That said, this is what has been working for me: I bought several bags of level 4 or 5 steel wool, very coarse (lower levels are too fine for excluding rodents), various sizes of steel plates, and expanding foam sealant. I then took a flashlight and crawled around throughout my entire apartment, checking every room, every baseboard, every closet, everything, and found every small crack or crevice that I could fit a pencil eraser through. I then used metal cutters to cut the steel wool into small bunches and shoved it into the cracks and used the foam sealant to cement it into place.
When I say I went everywhere, I mean everywhere. I pulled my stove from the wall, and used sheet metal to cover the hole in the wall where the stove line goes into the wall. I went underneath all of the kitchen cabinets, and if the hole was big, I nailed sheet metal or steel plates over the hole and plugged any smaller openings with steel wool. Before plugging the holes, I dropped the rat poison packets into the holes, as it's impossible for our pets or children to get back there.
I caulked the top of the kitchen counter, where small gaps had developed, and pulled the refrigerator out to make sure there were no openings behind it. I also found that there are often hidden openings beneath the face front of lower level cabinets. When you look at the cabinet, the door appears to be flush with the cabinet floor behind it. However, if you shut the door and crouching down, run your fingers beneath it, you'll often find an opening that runs underneath the cabinet floor. Mice can climb up the inside of walls and use this opening to make their way into the kitchen at night. That's one of the ways it made its way into my kitchen and it was how it exited the day I saw it. These are all now stuffed and packed tight with super coarse steel wool.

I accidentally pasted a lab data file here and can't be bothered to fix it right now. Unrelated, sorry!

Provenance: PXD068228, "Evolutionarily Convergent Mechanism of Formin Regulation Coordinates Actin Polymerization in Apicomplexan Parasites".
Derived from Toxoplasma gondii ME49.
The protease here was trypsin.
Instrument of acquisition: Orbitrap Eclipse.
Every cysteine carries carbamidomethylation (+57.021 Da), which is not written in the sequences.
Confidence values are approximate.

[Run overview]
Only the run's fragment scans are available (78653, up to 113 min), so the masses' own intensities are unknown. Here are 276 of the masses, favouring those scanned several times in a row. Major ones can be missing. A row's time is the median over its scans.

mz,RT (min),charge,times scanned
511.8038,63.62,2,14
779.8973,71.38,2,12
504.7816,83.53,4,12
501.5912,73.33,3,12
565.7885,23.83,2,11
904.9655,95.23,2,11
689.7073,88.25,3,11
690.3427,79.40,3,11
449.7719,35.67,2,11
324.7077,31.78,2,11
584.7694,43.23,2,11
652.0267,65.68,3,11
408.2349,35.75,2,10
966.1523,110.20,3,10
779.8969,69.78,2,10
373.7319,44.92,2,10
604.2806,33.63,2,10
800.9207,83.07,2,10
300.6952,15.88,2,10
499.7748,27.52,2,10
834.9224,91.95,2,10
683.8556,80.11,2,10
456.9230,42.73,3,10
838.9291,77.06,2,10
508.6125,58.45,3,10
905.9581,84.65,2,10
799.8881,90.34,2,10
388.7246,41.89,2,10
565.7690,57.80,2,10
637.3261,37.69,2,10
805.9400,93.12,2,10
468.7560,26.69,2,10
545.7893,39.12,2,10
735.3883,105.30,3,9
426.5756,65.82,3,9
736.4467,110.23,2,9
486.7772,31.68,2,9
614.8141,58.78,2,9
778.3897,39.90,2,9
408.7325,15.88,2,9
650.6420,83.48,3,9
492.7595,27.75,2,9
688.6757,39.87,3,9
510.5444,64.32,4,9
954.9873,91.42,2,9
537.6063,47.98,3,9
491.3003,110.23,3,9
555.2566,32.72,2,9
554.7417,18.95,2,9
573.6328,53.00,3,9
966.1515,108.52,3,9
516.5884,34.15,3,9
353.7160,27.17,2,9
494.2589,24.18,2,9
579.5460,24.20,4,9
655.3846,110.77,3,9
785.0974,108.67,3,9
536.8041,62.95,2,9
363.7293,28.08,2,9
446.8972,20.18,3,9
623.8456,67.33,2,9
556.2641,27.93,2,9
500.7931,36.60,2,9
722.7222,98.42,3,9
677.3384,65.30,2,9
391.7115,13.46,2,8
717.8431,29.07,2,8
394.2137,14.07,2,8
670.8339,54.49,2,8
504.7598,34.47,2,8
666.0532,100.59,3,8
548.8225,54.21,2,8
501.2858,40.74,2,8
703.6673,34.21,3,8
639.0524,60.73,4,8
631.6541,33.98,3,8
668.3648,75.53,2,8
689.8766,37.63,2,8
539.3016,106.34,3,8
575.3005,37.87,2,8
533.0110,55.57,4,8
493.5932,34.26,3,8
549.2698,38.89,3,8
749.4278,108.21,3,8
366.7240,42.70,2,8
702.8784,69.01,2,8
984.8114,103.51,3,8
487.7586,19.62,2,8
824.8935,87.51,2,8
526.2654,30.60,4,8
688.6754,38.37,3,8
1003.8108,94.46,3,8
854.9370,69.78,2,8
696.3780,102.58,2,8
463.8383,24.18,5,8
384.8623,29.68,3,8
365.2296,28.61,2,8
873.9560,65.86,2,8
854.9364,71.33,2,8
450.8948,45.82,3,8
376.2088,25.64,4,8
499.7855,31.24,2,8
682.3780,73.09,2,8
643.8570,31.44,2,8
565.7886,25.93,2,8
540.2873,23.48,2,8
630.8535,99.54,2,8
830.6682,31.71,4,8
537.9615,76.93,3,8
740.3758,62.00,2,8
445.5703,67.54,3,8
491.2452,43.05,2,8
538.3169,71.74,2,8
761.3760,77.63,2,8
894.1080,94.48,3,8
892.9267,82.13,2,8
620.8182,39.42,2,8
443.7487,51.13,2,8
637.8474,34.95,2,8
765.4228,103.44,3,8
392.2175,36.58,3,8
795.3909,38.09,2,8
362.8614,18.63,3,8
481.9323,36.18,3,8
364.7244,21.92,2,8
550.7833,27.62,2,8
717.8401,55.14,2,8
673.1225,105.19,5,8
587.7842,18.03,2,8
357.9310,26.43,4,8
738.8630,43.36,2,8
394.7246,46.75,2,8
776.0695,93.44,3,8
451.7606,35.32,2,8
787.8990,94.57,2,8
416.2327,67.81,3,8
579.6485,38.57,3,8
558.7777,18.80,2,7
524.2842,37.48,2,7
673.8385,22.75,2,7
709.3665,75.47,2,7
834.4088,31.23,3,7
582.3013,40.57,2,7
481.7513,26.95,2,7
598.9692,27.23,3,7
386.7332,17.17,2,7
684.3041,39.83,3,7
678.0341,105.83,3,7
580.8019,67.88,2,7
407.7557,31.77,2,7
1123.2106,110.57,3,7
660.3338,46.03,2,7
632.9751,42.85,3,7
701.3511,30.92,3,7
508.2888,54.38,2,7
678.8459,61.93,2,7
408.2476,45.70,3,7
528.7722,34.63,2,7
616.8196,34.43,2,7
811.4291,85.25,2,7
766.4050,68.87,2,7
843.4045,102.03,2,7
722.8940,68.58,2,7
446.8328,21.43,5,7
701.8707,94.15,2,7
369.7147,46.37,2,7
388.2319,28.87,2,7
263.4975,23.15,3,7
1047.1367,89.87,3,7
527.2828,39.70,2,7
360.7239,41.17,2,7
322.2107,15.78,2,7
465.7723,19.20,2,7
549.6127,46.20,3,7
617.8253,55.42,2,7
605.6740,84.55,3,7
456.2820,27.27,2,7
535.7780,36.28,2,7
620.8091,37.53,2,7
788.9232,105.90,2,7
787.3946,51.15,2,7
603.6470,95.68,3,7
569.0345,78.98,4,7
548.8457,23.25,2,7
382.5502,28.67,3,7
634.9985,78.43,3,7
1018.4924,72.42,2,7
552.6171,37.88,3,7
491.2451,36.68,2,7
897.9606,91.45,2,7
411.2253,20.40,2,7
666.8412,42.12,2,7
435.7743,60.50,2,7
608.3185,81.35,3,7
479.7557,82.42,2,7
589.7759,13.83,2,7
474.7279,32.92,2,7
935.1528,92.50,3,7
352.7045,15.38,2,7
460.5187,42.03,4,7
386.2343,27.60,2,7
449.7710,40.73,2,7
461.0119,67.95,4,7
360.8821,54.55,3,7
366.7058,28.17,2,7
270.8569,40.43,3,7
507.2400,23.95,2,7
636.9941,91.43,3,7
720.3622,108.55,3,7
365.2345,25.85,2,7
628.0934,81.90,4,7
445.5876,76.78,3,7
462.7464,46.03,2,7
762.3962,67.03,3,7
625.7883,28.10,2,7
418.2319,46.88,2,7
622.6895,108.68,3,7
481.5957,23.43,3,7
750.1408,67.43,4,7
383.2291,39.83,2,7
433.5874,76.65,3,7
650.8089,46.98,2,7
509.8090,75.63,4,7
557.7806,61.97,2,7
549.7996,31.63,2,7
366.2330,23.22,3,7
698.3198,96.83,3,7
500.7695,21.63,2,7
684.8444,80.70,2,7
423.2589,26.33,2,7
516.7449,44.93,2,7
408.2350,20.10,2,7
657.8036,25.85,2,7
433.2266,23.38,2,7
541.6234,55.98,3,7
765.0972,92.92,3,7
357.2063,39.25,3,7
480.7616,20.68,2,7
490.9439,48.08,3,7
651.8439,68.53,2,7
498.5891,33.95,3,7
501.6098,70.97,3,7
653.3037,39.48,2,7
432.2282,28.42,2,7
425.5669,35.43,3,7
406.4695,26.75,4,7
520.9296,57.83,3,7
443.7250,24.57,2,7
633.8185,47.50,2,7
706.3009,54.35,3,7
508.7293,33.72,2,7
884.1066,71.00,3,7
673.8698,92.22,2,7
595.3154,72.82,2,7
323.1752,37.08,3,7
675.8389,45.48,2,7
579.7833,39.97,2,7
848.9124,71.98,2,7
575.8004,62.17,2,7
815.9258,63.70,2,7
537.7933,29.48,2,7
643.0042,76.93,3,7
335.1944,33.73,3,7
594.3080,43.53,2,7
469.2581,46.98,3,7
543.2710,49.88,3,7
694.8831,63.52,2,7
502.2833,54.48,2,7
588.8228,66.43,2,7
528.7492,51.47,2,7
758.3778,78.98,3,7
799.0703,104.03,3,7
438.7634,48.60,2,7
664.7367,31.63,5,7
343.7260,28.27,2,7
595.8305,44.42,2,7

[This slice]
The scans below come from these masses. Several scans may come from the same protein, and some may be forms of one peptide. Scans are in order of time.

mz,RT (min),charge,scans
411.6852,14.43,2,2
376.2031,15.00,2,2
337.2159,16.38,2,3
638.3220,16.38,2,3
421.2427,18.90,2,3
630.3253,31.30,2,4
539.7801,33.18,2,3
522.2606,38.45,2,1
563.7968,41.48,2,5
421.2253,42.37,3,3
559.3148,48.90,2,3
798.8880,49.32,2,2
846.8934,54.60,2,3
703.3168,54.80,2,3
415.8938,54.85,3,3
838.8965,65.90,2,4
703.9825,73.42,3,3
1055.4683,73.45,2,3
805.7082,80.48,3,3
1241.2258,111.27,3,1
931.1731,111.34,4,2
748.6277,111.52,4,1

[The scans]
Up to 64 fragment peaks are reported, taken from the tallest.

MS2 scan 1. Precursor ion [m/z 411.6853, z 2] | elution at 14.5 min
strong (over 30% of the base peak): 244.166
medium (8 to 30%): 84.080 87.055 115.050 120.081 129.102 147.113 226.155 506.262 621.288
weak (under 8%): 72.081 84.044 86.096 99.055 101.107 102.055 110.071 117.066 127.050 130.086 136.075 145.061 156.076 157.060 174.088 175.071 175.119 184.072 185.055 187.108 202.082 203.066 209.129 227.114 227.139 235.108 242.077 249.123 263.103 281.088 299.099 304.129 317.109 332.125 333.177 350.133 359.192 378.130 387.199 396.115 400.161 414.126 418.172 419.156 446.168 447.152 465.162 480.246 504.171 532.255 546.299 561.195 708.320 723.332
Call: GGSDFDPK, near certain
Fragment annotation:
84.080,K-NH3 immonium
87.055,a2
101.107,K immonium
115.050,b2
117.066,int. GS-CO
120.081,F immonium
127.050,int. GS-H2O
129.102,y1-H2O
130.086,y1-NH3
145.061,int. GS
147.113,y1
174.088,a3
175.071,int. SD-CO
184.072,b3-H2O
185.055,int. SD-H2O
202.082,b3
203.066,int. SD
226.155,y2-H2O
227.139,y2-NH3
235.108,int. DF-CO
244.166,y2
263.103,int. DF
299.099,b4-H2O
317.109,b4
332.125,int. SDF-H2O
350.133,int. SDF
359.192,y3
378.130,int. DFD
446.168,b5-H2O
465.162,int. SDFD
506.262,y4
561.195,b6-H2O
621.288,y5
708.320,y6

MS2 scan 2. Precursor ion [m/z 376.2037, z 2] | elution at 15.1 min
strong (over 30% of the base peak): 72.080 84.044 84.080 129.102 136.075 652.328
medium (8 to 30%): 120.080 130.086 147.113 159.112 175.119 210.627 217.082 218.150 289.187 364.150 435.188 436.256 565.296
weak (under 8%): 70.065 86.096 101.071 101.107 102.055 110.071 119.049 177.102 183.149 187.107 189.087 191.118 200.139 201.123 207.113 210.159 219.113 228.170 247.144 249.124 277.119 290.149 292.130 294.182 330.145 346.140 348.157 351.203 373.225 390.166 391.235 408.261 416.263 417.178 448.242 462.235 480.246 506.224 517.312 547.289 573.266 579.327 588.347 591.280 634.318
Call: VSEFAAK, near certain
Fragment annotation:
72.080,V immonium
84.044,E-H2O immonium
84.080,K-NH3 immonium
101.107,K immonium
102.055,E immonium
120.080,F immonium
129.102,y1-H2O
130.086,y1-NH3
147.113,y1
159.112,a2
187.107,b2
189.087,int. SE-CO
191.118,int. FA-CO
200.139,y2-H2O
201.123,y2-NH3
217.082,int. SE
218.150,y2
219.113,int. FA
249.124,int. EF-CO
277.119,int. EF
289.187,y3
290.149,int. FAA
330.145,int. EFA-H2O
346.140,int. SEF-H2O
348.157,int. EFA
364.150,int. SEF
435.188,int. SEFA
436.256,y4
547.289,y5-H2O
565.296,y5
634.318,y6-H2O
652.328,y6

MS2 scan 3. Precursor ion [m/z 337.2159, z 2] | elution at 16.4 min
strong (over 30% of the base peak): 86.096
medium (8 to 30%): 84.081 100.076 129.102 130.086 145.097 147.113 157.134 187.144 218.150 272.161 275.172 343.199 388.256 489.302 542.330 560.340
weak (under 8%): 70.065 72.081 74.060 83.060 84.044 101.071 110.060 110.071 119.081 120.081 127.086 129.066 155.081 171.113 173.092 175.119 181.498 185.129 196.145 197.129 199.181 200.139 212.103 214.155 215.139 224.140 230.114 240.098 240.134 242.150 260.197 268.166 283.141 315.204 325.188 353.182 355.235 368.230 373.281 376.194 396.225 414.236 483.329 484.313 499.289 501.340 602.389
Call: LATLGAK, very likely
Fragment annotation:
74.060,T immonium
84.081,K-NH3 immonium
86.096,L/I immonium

I sweep and mop the kitchen floor every night, making sure to sweep under the refrigerator. I vacuum regularly to ensure that all crumbs are gone, and I bought steel containers with locking lids for my large bags of dog and cat food. ALL food is stored into hard, plastic containers or decorative steel containers with locking lids. If something doesn't fit there, and is in a box or bag, it's stored in the refrigerator. No food is ever left out overnight, not even a tray of fruit.
Finally, I used metal door sweeps to close gaps underneath doors, and used steel plates to close holes in the walls where utility lines enter and exit, such as the closet where the heat pump sits. There is a small copper line that goes into the wall, and the hole it creates is more than big enough for a mouse or something bigger to crawl through. I also doubled chicken wire and nailed it over dryer vents that exit out of the building. It was a lot of work, and may seem a bit extreme, but if you're serious about getting them out and keeping them out, it will make a big difference.
So far, the poison worked to kill the two mice that had made their way into the building, and locking all the little "doorways" has seemed to keep others out.
Be Careful with the poison. I had an infestation and got several with snap traps but one was too clever for them. We poisoned it but now it is trapped in the wall cavity (brick wall) and really smells bad, now it is dead. The builder can't come for 2 weeks and then he will have to try knocking out bricks as close to the smell as possible, but it is very hit and miss. It could prove very costly.
I would suggest that if snap traps fail, try your own, home made, trap. I thought of using an upside down lunch box with something heavy, like a book, stuck to the top, and then propping it up with a clothes peg with some string tied to it and some bait underneath. And then just lying in wait, holding the string. It sounds a little cartoon like, but I wished I had tried it now.
I've tried peppermint oil, but it didn't work, I don't want to kill them, not sure what else to do, it's scratching away in the bedroom. I just want something natural to get rid, quick and easy.
A previous post mentions Ramik Bars. These don't really dehydrate the mice. Instead, they contain anticoagulants, and the mice slowly bleed to death. They become thirsty because they (like us) have an instinct to drink water to boost their blood pressure because they have a drive to live. They will die slowly and most likely painfully.